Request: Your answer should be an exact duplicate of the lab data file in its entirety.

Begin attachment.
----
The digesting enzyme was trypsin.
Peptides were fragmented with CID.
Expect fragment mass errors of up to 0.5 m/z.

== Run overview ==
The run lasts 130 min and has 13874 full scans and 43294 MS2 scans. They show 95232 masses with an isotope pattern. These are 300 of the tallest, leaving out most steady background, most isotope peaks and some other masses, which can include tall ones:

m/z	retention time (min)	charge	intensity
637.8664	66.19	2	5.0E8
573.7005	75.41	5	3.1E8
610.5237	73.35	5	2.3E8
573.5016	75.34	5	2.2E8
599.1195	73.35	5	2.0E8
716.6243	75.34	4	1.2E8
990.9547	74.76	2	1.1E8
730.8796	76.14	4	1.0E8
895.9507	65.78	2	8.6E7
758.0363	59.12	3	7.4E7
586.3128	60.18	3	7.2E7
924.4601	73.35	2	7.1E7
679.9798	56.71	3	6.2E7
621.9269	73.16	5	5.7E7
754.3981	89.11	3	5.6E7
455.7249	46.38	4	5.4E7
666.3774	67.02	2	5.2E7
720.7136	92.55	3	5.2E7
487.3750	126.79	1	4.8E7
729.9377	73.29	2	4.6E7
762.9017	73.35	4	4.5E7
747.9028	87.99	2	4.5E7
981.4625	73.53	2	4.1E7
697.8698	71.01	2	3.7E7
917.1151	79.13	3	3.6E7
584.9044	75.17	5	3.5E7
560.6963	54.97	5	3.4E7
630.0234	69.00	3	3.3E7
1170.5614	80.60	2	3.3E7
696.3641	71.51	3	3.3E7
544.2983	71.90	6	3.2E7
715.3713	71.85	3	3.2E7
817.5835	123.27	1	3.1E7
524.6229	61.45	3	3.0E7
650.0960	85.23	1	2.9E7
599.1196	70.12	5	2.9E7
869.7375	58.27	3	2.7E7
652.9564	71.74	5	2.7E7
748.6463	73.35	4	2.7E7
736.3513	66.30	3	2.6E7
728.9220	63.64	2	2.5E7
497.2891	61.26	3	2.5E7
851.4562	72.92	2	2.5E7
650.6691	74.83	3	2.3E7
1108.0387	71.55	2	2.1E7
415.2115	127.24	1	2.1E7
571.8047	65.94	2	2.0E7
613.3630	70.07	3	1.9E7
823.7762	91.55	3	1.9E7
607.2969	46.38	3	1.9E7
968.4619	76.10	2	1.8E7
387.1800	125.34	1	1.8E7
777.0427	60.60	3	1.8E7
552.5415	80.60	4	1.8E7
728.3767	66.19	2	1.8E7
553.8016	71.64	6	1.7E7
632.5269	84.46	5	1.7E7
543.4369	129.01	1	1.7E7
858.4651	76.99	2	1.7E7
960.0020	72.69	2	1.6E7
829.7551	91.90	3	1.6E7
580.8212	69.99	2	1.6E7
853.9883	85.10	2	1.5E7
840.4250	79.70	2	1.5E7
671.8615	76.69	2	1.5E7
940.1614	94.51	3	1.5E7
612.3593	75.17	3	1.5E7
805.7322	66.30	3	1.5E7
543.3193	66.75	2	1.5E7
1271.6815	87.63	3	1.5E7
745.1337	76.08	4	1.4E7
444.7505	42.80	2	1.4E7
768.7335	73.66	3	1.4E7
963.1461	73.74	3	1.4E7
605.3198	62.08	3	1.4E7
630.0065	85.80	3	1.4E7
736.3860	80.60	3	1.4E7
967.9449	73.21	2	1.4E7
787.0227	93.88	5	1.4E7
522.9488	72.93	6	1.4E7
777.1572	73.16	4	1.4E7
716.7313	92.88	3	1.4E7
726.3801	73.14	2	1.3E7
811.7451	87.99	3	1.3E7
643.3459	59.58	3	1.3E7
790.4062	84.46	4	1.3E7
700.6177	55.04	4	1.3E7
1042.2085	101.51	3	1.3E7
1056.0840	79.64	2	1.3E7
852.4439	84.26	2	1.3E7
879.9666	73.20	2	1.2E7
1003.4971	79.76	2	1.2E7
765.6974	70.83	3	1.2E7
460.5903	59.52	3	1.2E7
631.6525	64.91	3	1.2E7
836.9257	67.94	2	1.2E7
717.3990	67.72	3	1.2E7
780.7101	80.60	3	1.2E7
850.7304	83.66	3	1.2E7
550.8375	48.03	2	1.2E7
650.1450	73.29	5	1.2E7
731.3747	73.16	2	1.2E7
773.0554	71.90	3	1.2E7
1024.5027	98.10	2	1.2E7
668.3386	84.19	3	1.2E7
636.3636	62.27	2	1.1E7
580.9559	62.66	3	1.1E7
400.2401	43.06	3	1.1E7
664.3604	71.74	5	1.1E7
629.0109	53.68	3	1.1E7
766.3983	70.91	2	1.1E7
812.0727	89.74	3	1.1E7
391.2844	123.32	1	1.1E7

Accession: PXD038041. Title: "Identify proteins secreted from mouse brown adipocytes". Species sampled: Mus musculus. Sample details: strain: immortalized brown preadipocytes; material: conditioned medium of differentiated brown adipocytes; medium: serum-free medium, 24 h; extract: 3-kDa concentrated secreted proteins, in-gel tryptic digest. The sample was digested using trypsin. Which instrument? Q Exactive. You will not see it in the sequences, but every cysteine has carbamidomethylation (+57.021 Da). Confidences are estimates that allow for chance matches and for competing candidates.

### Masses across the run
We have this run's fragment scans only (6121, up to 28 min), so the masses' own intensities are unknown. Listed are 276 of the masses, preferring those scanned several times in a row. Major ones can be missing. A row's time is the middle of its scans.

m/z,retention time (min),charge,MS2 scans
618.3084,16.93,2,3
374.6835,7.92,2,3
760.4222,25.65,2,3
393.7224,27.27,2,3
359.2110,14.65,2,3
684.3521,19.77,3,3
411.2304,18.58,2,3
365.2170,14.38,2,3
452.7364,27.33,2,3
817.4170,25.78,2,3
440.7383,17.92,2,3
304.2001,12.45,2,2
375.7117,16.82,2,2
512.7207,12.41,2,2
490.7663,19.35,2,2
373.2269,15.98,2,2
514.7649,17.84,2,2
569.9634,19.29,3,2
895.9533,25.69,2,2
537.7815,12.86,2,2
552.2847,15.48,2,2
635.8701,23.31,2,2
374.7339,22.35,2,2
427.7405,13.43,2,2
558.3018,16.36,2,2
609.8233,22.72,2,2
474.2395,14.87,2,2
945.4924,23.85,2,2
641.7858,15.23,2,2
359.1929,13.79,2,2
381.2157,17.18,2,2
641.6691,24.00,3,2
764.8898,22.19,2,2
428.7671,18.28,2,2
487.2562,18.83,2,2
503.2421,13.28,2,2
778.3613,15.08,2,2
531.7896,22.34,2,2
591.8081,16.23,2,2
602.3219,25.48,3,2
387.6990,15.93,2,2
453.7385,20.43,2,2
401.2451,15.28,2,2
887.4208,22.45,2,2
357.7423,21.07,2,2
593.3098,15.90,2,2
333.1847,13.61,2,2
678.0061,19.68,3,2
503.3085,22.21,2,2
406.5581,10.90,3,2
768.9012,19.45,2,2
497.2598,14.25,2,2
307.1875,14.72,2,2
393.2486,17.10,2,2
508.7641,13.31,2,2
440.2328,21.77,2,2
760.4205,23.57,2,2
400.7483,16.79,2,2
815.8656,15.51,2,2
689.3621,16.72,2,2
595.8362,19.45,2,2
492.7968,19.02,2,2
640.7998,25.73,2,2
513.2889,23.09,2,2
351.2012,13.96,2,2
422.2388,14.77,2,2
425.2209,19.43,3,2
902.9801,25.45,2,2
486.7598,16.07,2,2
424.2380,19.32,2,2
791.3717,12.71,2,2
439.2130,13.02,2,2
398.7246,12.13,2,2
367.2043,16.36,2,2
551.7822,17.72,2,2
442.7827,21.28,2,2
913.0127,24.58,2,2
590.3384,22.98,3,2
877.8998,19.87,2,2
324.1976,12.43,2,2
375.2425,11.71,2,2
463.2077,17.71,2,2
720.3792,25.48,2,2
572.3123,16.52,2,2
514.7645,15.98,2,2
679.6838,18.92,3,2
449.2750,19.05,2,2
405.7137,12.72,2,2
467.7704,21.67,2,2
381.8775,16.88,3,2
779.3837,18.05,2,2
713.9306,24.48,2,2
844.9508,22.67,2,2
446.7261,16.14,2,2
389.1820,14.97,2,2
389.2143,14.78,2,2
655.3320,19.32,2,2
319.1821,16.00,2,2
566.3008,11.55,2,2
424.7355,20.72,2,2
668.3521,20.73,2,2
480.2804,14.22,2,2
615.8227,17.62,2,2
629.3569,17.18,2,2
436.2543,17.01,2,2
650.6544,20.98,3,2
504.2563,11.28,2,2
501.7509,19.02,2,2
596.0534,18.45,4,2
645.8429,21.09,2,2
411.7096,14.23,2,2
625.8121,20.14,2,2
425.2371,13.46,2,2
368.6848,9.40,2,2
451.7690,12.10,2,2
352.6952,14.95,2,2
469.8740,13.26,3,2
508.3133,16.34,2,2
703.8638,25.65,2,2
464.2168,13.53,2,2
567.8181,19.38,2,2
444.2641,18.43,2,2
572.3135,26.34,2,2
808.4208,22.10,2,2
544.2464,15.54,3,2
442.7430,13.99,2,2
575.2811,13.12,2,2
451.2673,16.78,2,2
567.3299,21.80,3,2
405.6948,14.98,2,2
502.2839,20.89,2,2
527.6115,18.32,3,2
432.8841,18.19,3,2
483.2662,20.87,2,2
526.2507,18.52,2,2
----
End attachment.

The digesting enzyme was trypsin.
Peptides were fragmented with CID.
Expect fragment mass errors of up to 0.5 m/z.

== Run overview ==
The run lasts 130 min and has 13874 full scans and 43294 MS2 scans. They show 95232 masses with an isotope pattern. These are 300 of the tallest, leaving out most steady background, most isotope peaks and some other masses, which can include tall ones:

m/z	retention time (min)	charge	intensity
637.8664	66.19	2	5.0E8
573.7005	75.41	5	3.1E8
610.5237	73.35	5	2.3E8
573.5016	75.34	5	2.2E8
599.1195	73.35	5	2.0E8
716.6243	75.34	4	1.2E8
990.9547	74.76	2	1.1E8
730.8796	76.14	4	1.0E8
895.9507	65.78	2	8.6E7
758.0363	59.12	3	7.4E7
586.3128	60.18	3	7.2E7
924.4601	73.35	2	7.1E7
679.9798	56.71	3	6.2E7
621.9269	73.16	5	5.7E7
754.3981	89.11	3	5.6E7
455.7249	46.38	4	5.4E7
666.3774	67.02	2	5.2E7
720.7136	92.55	3	5.2E7
487.3750	126.79	1	4.8E7
729.9377	73.29	2	4.6E7
762.9017	73.35	4	4.5E7
747.9028	87.99	2	4.5E7
981.4625	73.53	2	4.1E7
697.8698	71.01	2	3.7E7
917.1151	79.13	3	3.6E7
584.9044	75.17	5	3.5E7
560.6963	54.97	5	3.4E7
630.0234	69.00	3	3.3E7
1170.5614	80.60	2	3.3E7
696.3641	71.51	3	3.3E7
544.2983	71.90	6	3.2E7
715.3713	71.85	3	3.2E7
817.5835	123.27	1	3.1E7
524.6229	61.45	3	3.0E7
650.0960	85.23	1	2.9E7
599.1196	70.12	5	2.9E7
869.7375	58.27	3	2.7E7
652.9564	71.74	5	2.7E7
748.6463	73.35	4	2.7E7
736.3513	66.30	3	2.6E7
728.9220	63.64	2	2.5E7
497.2891	61.26	3	2.5E7
851.4562	72.92	2	2.5E7
650.6691	74.83	3	2.3E7
1108.0387	71.55	2	2.1E7
415.2115	127.24	1	2.1E7
571.8047	65.94	2	2.0E7
613.3630	70.07	3	1.9E7
823.7762	91.55	3	1.9E7
607.2969	46.38	3	1.9E7
968.4619	76.10	2	1.8E7
387.1800	125.34	1	1.8E7
777.0427	60.60	3	1.8E7
552.5415	80.60	4	1.8E7
728.3767	66.19	2	1.8E7
553.8016	71.64	6	1.7E7
632.5269	84.46	5	1.7E7
543.4369	129.01	1	1.7E7
858.4651	76.99	2	1.7E7
960.0020	72.69	2	1.6E7
829.7551	91.90	3	1.6E7
580.8212	69.99	2	1.6E7
853.9883	85.10	2	1.5E7
840.4250	79.70	2	1.5E7
671.8615	76.69	2	1.5E7
940.1614	94.51	3	1.5E7
612.3593	75.17	3	1.5E7
805.7322	66.30	3	1.5E7
543.3193	66.75	2	1.5E7
1271.6815	87.63	3	1.5E7
745.1337	76.08	4	1.4E7
444.7505	42.80	2	1.4E7
768.7335	73.66	3	1.4E7
963.1461	73.74	3	1.4E7
605.3198	62.08	3	1.4E7
630.0065	85.80	3	1.4E7
736.3860	80.60	3	1.4E7
967.9449	73.21	2	1.4E7
787.0227	93.88	5	1.4E7
522.9488	72.93	6	1.4E7
777.1572	73.16	4	1.4E7
716.7313	92.88	3	1.4E7
726.3801	73.14	2	1.3E7
811.7451	87.99	3	1.3E7
643.3459	59.58	3	1.3E7
790.4062	84.46	4	1.3E7
700.6177	55.04	4	1.3E7
1042.2085	101.51	3	1.3E7
1056.0840	79.64	2	1.3E7
852.4439	84.26	2	1.3E7
879.9666	73.20	2	1.2E7
1003.4971	79.76	2	1.2E7
765.6974	70.83	3	1.2E7
460.5903	59.52	3	1.2E7
631.6525	64.91	3	1.2E7
836.9257	67.94	2	1.2E7
717.3990	67.72	3	1.2E7
780.7101	80.60	3	1.2E7
850.7304	83.66	3	1.2E7
550.8375	48.03	2	1.2E7
650.1450	73.29	5	1.2E7
731.3747	73.16	2	1.2E7
773.0554	71.90	3	1.2E7
1024.5027	98.10	2	1.2E7
668.3386	84.19	3	1.2E7
636.3636	62.27	2	1.1E7
580.9559	62.66	3	1.1E7
400.2401	43.06	3	1.1E7
664.3604	71.74	5	1.1E7
629.0109	53.68	3	1.1E7
766.3983	70.91	2	1.1E7
812.0727	89.74	3	1.1E7
391.2844	123.32	1	1.1E7

Accession: PXD038041. Title: "Identify proteins secreted from mouse brown adipocytes". Species sampled: Mus musculus. Sample details: strain: immortalized brown preadipocytes; material: conditioned medium of differentiated brown adipocytes; medium: serum-free medium, 24 h; extract: 3-kDa concentrated secreted proteins, in-gel tryptic digest. The sample was digested using trypsin. Which instrument? Q Exactive. You will not see it in the sequences, but every cysteine has carbamidomethylation (+57.021 Da). Confidences are estimates that allow for chance matches and for competing candidates.

### Masses across the run
We have this run's fragment scans only (6121, up to 28 min), so the masses' own intensities are unknown. Listed are 276 of the masses, preferring those scanned several times in a row. Major ones can be missing. A row's time is the middle of its scans.

m/z,retention time (min),charge,MS2 scans
618.3084,16.93,2,3
374.6835,7.92,2,3
760.4222,25.65,2,3
393.7224,27.27,2,3
359.2110,14.65,2,3
684.3521,19.77,3,3
411.2304,18.58,2,3
365.2170,14.38,2,3
452.7364,27.33,2,3
817.4170,25.78,2,3
440.7383,17.92,2,3
304.2001,12.45,2,2
375.7117,16.82,2,2
512.7207,12.41,2,2
490.7663,19.35,2,2
373.2269,15.98,2,2
514.7649,17.84,2,2
569.9634,19.29,3,2
895.9533,25.69,2,2
537.7815,12.86,2,2
552.2847,15.48,2,2
635.8701,23.31,2,2
374.7339,22.35,2,2
427.7405,13.43,2,2
558.3018,16.36,2,2
609.8233,22.72,2,2
474.2395,14.87,2,2
945.4924,23.85,2,2
641.7858,15.23,2,2
359.1929,13.79,2,2
381.2157,17.18,2,2
641.6691,24.00,3,2
764.8898,22.19,2,2
428.7671,18.28,2,2
487.2562,18.83,2,2
503.2421,13.28,2,2
778.3613,15.08,2,2
531.7896,22.34,2,2
591.8081,16.23,2,2
602.3219,25.48,3,2
387.6990,15.93,2,2
453.7385,20.43,2,2
401.2451,15.28,2,2
887.4208,22.45,2,2
357.7423,21.07,2,2
593.3098,15.90,2,2
333.1847,13.61,2,2
678.0061,19.68,3,2
503.3085,22.21,2,2
406.5581,10.90,3,2
768.9012,19.45,2,2
497.2598,14.25,2,2
307.1875,14.72,2,2
393.2486,17.10,2,2
508.7641,13.31,2,2
440.2328,21.77,2,2
760.4205,23.57,2,2
400.7483,16.79,2,2
815.8656,15.51,2,2
689.3621,16.72,2,2
595.8362,19.45,2,2
492.7968,19.02,2,2
640.7998,25.73,2,2
513.2889,23.09,2,2
351.2012,13.96,2,2
422.2388,14.77,2,2
425.2209,19.43,3,2
902.9801,25.45,2,2
486.7598,16.07,2,2
424.2380,19.32,2,2
791.3717,12.71,2,2
439.2130,13.02,2,2
398.7246,12.13,2,2
367.2043,16.36,2,2
551.7822,17.72,2,2
442.7827,21.28,2,2
913.0127,24.58,2,2
590.3384,22.98,3,2
877.8998,19.87,2,2
324.1976,12.43,2,2
375.2425,11.71,2,2
463.2077,17.71,2,2
720.3792,25.48,2,2
572.3123,16.52,2,2
514.7645,15.98,2,2
679.6838,18.92,3,2
449.2750,19.05,2,2
405.7137,12.72,2,2
467.7704,21.67,2,2
381.8775,16.88,3,2
779.3837,18.05,2,2
713.9306,24.48,2,2
844.9508,22.67,2,2
446.7261,16.14,2,2
389.1820,14.97,2,2
389.2143,14.78,2,2
655.3320,19.32,2,2
319.1821,16.00,2,2
566.3008,11.55,2,2
424.7355,20.72,2,2
668.3521,20.73,2,2
480.2804,14.22,2,2
615.8227,17.62,2,2
629.3569,17.18,2,2
436.2543,17.01,2,2
650.6544,20.98,3,2
504.2563,11.28,2,2
501.7509,19.02,2,2
596.0534,18.45,4,2
645.8429,21.09,2,2
411.7096,14.23,2,2
625.8121,20.14,2,2
425.2371,13.46,2,2
368.6848,9.40,2,2
451.7690,12.10,2,2
352.6952,14.95,2,2
469.8740,13.26,3,2
508.3133,16.34,2,2
703.8638,25.65,2,2
464.2168,13.53,2,2
567.8181,19.38,2,2
444.2641,18.43,2,2
572.3135,26.34,2,2
808.4208,22.10,2,2
544.2464,15.54,3,2
442.7430,13.99,2,2
575.2811,13.12,2,2
451.2673,16.78,2,2
567.3299,21.80,3,2
405.6948,14.98,2,2
502.2839,20.89,2,2
527.6115,18.32,3,2
432.8841,18.19,3,2
483.2662,20.87,2,2
526.2507,18.52,2,2